Some go to the extent of quoting some traditions that state Qom is the city of immunity and when there is fear and danger to one’s life, they should take refuge in Qom. They ask, what happened to these traditions that were being quoted for all these years?
As per what I have read on social media and the internet, there appear to be two trends:
1) One trend is amongst the atheists and agnostics, who have taken this as an opportunity to make a mockery of religious folks and religion altogether. They do not realize that their mockery is an expression of their moral vices that are being exhibited in their ridicule of the other’s beliefs. They, who oft talk about the importance of being moral, the necessity of engaging in dialogue, respecting the opinions of others, fail to exhibit any of these traits during these times.
Some wrote that this virus displayed the superstitious nature of religious belief. They ask, where is your Allah (swt)? They ask, where is your Prophet (p) and the Ahl al-Bayt (a)? They claim that all of these religious beliefs have gone into thin air. Some have written that many of the religious speakers who for years have propagated the visitation of the shrine as a source of a cure for physical ailments, have themselves escaped these cities or have stopped visiting the shrines. Some atheists have gone further and declared these religious folks abandoning their cities as one of the reasons for the spread of the virus to other cities and countries.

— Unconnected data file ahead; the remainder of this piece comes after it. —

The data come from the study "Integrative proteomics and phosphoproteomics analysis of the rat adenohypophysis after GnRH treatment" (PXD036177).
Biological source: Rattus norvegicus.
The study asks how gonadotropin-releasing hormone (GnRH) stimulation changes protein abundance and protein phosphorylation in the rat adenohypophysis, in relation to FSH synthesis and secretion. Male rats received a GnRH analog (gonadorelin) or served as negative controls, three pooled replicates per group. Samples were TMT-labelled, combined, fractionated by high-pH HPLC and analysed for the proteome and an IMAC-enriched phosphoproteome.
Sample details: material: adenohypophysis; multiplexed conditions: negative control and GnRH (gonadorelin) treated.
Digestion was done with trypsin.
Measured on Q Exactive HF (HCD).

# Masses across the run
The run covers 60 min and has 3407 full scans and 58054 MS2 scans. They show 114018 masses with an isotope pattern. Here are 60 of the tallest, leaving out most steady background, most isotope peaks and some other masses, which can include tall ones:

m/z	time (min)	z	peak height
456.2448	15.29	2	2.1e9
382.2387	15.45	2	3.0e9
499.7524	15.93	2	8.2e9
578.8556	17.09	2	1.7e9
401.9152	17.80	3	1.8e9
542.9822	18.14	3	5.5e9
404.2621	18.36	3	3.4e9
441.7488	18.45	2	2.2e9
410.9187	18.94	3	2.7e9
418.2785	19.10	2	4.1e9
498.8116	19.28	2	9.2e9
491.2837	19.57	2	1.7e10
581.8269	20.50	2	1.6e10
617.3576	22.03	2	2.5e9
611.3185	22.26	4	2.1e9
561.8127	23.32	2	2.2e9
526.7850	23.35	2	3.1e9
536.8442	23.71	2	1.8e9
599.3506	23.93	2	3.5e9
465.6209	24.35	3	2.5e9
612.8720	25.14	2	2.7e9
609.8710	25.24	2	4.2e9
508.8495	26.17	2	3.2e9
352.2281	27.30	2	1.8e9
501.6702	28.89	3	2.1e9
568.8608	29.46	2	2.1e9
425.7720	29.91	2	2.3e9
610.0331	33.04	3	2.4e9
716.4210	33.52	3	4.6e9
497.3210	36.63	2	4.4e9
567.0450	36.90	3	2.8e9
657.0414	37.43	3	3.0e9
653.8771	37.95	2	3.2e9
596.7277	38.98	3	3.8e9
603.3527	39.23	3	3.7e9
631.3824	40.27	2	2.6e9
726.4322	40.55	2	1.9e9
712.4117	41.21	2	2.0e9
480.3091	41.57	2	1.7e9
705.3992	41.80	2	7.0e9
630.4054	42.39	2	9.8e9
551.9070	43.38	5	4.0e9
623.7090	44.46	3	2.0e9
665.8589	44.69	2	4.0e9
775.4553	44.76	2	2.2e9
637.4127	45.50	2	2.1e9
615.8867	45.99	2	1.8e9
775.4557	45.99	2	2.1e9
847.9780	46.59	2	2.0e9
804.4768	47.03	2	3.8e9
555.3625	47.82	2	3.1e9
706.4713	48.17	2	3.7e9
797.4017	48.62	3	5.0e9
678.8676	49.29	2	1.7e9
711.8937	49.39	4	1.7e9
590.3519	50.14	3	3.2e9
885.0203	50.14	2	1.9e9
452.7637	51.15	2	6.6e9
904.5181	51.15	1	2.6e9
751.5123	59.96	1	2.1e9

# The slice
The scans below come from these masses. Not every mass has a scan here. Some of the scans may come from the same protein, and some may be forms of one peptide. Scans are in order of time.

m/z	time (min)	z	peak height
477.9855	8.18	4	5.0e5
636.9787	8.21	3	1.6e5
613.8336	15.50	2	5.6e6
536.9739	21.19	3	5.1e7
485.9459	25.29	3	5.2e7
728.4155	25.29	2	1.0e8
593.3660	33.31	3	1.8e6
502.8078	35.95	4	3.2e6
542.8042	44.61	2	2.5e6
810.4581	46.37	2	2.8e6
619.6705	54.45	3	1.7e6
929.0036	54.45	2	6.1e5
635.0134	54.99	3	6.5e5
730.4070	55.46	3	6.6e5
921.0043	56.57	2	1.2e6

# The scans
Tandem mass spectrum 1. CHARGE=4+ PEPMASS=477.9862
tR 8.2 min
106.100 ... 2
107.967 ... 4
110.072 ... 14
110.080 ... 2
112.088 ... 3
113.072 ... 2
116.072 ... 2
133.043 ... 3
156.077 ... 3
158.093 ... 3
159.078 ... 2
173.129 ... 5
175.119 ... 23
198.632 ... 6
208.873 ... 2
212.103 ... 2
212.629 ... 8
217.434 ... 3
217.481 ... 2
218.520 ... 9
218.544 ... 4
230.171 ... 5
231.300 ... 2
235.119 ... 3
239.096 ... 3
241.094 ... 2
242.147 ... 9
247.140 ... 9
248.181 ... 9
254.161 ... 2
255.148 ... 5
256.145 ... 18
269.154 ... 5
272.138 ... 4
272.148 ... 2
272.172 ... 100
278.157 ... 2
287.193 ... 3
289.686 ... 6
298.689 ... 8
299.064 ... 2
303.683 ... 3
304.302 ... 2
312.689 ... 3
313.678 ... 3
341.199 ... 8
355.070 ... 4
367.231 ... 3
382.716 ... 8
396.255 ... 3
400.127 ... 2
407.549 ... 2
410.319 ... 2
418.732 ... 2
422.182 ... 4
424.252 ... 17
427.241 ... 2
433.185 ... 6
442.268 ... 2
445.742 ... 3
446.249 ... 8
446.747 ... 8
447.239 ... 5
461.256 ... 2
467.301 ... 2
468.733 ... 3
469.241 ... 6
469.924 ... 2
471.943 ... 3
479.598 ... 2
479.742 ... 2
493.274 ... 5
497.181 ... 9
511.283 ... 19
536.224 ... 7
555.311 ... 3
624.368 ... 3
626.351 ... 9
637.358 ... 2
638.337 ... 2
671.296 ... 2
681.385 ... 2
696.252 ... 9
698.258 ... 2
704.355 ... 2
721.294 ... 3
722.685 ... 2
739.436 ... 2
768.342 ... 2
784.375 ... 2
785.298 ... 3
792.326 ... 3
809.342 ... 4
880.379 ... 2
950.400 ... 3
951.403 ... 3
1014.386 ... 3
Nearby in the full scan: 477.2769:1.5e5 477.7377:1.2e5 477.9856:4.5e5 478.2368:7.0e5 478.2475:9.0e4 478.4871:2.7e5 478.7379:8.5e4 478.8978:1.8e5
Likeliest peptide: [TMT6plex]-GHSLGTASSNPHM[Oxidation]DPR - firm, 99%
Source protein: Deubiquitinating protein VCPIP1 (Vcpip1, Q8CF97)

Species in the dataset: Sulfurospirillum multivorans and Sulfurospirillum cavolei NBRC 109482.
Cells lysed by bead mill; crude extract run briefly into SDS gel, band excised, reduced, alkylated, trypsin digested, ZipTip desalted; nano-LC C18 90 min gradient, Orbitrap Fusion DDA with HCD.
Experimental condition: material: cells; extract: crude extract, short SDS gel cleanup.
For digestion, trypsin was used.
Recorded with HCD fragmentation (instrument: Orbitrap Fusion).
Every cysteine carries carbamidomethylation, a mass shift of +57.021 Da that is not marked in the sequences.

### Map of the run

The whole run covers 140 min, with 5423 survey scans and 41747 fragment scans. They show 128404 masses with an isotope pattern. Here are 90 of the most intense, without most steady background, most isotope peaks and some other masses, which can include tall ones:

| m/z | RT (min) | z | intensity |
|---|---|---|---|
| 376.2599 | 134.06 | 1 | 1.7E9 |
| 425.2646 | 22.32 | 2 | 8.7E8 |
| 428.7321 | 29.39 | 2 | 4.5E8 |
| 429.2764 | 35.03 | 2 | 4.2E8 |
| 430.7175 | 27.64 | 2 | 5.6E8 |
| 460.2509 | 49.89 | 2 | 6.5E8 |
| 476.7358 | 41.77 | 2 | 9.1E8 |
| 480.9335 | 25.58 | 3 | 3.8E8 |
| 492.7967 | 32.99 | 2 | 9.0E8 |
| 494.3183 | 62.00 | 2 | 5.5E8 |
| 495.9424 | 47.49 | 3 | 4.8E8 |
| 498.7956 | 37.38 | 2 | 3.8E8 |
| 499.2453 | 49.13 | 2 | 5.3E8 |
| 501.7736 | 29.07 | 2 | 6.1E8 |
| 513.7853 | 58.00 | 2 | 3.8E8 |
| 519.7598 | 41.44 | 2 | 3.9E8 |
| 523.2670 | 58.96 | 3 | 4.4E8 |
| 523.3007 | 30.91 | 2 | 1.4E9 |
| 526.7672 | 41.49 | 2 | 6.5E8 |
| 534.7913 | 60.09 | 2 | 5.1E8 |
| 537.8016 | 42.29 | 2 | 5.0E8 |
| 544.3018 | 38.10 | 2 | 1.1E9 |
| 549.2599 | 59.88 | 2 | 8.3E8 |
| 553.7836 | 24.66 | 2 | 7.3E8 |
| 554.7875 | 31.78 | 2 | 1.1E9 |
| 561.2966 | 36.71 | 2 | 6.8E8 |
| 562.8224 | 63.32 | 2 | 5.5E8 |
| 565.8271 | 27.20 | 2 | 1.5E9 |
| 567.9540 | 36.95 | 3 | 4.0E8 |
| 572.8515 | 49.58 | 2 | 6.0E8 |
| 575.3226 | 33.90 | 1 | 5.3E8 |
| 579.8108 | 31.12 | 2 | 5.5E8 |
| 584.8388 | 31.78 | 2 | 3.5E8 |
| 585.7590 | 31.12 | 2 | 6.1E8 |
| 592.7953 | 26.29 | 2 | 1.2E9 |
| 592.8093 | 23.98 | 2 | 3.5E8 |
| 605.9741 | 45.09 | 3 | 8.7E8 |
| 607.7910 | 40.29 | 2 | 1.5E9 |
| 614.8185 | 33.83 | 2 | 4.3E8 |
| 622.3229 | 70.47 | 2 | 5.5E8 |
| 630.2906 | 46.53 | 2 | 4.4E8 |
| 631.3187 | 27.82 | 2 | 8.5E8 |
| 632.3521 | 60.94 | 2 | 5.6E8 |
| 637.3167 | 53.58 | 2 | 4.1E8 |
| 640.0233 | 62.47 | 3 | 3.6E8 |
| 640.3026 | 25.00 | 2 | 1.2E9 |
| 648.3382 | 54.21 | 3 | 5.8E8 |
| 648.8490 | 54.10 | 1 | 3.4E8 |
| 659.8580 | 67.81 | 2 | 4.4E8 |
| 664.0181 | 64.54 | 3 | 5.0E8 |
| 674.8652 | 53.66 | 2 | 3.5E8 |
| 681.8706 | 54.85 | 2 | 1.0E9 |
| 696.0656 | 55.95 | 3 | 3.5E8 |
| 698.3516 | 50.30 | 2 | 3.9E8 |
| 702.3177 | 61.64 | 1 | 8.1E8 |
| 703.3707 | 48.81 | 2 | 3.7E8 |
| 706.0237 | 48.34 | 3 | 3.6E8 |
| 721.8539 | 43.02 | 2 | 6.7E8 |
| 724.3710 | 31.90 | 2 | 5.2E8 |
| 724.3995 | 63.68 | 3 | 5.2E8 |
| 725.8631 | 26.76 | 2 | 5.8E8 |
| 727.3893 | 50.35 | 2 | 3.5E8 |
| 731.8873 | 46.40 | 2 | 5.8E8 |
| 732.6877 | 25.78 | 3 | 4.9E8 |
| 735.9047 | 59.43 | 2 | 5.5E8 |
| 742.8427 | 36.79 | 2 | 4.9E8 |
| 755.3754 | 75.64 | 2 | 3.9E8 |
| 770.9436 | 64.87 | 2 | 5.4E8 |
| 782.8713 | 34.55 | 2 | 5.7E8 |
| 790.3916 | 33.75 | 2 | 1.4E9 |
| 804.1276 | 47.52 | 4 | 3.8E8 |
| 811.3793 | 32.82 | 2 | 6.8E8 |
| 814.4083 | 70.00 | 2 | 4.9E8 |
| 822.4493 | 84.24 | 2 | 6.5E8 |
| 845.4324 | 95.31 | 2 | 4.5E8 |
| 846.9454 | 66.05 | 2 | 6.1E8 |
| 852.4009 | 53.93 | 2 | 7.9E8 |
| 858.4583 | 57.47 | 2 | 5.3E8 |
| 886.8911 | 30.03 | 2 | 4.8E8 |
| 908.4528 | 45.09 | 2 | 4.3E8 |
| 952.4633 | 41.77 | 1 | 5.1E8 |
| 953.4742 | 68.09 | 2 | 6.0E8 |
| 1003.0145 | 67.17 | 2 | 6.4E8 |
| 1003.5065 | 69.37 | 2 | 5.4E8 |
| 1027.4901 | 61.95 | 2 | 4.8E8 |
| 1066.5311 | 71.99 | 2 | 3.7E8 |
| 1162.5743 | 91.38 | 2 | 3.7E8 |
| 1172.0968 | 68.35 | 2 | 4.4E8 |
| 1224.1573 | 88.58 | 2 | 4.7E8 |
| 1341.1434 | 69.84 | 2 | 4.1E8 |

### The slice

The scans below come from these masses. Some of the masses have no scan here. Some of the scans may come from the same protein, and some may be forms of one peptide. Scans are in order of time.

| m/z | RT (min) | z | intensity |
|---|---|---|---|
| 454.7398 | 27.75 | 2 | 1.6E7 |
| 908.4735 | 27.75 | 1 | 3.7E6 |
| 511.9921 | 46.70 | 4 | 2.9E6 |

In addition, even some religious people from amongst the Muslims – usually non-Shī’a – have written similar things on social media, making fun of Shī’ī shrines, their practices and rituals. They have brought the validity of Shī’ī beliefs into question.
2) The second trend is on the complete opposite end. There is a group of people from amongst the Shī’a who continue to insist we must visit these shrines even during these times as the shrines of the Ahl al-Bayt (a) are a source of medicine and healing. They paint the closing or emptying of the shrines as a tragedy, lamenting and rebuking others with questions like, “is this the loyalty we have shown to the Ahl al-Bayt (a)?”